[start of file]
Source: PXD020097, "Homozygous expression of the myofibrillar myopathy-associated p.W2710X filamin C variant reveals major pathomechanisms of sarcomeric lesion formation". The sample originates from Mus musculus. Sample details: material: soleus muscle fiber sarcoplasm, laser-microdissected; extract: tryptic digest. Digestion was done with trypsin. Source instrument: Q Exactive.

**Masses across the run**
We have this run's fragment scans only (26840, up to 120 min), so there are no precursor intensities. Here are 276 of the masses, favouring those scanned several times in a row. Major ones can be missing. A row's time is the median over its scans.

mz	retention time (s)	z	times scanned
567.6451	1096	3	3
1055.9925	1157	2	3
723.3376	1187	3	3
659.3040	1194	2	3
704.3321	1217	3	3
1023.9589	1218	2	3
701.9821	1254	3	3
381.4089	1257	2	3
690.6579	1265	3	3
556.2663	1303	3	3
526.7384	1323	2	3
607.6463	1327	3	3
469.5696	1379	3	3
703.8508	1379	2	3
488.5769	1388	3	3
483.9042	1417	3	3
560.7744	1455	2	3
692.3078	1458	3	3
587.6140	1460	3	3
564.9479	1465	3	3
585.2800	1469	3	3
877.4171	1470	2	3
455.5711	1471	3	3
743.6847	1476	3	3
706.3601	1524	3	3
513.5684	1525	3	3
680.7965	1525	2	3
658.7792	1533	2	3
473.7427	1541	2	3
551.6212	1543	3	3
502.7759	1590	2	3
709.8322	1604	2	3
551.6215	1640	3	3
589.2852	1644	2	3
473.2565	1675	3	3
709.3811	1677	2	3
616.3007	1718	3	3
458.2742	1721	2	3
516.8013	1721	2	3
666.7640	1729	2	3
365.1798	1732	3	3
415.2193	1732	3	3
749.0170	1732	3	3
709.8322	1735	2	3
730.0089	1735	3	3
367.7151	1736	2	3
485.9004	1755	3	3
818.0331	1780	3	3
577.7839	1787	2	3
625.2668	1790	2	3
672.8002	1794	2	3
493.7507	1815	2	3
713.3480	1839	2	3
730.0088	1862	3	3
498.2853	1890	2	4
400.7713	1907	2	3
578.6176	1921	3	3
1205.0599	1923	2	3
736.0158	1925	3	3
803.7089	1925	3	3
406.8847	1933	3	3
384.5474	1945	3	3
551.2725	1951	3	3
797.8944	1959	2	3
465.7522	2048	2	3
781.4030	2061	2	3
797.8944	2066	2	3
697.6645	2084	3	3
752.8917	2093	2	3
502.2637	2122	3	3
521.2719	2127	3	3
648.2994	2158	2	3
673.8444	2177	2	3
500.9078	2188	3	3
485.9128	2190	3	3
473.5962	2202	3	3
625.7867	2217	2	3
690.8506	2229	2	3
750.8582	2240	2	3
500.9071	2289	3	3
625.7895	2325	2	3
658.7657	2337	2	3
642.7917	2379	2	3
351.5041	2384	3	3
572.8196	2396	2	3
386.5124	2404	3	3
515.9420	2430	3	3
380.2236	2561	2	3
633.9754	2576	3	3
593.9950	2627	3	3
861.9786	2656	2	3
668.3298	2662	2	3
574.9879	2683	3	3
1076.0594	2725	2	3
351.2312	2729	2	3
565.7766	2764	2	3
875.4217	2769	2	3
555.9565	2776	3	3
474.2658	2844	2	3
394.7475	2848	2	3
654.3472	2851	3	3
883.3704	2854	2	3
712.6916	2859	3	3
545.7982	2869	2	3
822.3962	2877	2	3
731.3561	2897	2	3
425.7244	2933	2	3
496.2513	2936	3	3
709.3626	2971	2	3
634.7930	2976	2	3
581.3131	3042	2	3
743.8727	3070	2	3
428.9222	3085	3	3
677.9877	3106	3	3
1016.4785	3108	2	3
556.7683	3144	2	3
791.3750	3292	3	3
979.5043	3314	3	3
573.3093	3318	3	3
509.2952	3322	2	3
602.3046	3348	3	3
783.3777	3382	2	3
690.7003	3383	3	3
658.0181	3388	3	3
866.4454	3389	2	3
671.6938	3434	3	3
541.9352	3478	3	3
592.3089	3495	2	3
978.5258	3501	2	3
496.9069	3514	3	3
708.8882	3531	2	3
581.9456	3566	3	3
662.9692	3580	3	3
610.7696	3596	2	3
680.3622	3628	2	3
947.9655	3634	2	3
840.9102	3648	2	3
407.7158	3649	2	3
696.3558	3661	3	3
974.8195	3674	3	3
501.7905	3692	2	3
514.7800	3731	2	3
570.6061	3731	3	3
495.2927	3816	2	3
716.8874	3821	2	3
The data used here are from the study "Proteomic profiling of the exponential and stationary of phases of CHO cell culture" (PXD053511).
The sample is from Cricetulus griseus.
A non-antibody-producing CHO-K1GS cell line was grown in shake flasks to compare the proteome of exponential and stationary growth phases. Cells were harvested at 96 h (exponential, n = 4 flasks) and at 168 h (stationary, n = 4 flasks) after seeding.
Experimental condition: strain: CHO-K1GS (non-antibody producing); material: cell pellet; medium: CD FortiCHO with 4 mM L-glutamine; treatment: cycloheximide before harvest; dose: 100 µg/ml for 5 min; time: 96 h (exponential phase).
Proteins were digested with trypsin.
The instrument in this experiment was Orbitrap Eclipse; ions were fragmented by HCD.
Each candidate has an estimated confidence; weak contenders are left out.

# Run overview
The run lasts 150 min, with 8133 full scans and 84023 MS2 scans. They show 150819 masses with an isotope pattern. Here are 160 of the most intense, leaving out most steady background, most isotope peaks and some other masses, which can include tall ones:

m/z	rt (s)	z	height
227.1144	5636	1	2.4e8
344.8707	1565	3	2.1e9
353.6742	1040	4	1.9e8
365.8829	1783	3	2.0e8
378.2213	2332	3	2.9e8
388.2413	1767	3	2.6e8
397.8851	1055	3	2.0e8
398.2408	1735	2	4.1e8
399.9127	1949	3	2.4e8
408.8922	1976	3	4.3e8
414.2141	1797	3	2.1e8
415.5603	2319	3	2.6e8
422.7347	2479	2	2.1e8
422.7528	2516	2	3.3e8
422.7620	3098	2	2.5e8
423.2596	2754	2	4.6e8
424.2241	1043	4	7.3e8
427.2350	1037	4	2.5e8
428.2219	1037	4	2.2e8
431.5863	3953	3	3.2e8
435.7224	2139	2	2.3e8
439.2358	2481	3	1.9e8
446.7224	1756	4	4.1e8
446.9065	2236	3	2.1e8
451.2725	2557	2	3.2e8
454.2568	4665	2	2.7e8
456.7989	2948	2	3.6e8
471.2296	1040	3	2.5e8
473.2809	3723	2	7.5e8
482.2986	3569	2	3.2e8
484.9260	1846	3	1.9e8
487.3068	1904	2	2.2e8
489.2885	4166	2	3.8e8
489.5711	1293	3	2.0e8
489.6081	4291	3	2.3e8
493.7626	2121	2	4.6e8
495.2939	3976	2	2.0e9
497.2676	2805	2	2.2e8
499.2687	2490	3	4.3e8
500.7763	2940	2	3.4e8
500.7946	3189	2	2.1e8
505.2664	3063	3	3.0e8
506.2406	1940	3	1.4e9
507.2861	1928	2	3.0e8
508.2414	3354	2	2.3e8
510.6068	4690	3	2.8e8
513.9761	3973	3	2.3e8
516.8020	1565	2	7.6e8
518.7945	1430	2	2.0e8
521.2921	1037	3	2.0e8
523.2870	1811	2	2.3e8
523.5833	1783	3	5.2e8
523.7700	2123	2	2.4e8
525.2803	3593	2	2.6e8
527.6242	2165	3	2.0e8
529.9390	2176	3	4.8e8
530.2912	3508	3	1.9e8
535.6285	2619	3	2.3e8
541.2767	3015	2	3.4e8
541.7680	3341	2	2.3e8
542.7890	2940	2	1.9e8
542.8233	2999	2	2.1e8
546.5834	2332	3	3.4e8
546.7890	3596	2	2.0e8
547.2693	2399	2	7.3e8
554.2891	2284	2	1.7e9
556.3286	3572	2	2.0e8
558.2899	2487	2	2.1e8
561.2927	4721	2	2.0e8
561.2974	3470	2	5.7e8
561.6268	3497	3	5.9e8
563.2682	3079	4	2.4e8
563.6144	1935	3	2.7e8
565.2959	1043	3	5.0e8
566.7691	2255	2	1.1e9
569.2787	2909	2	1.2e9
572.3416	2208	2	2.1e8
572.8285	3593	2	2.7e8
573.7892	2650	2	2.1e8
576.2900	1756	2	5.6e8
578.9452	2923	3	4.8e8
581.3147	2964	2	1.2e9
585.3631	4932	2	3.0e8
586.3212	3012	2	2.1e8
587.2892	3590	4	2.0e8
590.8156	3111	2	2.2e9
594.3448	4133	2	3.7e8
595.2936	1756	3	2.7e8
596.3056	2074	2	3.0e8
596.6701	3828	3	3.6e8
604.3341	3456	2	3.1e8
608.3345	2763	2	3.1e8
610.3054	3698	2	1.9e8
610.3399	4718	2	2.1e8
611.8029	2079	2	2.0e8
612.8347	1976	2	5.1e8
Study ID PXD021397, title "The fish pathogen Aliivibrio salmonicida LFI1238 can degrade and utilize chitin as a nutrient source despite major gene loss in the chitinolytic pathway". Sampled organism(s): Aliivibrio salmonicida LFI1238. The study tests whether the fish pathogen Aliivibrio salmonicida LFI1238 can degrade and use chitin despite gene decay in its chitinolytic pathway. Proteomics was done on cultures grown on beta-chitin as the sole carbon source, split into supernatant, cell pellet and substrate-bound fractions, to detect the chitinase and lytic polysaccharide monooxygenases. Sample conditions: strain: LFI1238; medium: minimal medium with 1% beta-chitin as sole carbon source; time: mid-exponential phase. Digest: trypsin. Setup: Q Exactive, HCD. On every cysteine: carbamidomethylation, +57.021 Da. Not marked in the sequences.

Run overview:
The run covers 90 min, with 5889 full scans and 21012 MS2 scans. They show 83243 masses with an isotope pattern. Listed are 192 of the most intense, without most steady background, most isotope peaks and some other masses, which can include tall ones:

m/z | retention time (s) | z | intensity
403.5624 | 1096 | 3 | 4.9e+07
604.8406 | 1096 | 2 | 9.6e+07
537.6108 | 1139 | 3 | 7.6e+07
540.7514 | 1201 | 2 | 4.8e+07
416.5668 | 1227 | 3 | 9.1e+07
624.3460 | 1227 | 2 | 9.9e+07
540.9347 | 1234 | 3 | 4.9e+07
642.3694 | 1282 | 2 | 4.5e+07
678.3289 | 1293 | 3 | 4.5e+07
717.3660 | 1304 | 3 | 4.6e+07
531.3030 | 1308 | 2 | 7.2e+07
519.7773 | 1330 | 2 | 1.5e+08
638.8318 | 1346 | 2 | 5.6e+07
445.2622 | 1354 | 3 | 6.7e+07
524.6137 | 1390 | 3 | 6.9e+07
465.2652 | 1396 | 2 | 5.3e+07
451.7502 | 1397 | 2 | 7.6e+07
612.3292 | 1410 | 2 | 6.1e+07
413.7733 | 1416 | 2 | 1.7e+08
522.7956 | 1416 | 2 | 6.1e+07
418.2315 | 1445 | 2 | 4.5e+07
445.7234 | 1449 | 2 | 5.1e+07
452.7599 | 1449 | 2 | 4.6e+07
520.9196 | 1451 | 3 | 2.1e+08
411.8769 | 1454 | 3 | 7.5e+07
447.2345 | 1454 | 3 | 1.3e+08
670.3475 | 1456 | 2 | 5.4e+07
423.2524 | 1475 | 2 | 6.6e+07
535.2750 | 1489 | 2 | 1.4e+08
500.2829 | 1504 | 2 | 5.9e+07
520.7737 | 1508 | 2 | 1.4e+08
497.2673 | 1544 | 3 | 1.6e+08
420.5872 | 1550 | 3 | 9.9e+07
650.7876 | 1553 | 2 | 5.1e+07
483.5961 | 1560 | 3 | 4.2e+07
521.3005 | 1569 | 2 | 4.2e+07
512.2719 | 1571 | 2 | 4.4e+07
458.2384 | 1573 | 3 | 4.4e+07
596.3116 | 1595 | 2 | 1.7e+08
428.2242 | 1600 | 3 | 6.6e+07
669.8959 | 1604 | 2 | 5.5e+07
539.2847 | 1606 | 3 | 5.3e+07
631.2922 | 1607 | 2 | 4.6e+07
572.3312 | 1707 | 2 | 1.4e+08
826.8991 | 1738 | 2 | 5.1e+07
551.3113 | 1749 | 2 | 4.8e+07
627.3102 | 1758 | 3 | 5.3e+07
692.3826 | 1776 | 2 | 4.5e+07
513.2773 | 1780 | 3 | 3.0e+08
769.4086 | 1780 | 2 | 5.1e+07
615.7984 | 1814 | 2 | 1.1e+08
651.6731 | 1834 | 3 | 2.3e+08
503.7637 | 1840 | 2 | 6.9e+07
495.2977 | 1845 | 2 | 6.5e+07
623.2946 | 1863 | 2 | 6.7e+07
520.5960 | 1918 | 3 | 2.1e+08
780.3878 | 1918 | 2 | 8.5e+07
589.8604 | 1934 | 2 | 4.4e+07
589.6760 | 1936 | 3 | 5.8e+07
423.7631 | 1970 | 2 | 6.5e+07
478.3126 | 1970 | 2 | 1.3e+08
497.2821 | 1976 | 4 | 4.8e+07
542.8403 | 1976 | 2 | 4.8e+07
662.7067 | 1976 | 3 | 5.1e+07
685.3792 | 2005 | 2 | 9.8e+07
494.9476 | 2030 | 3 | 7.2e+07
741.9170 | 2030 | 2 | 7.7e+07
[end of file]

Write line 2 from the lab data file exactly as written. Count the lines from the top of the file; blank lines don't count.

**Masses across the run**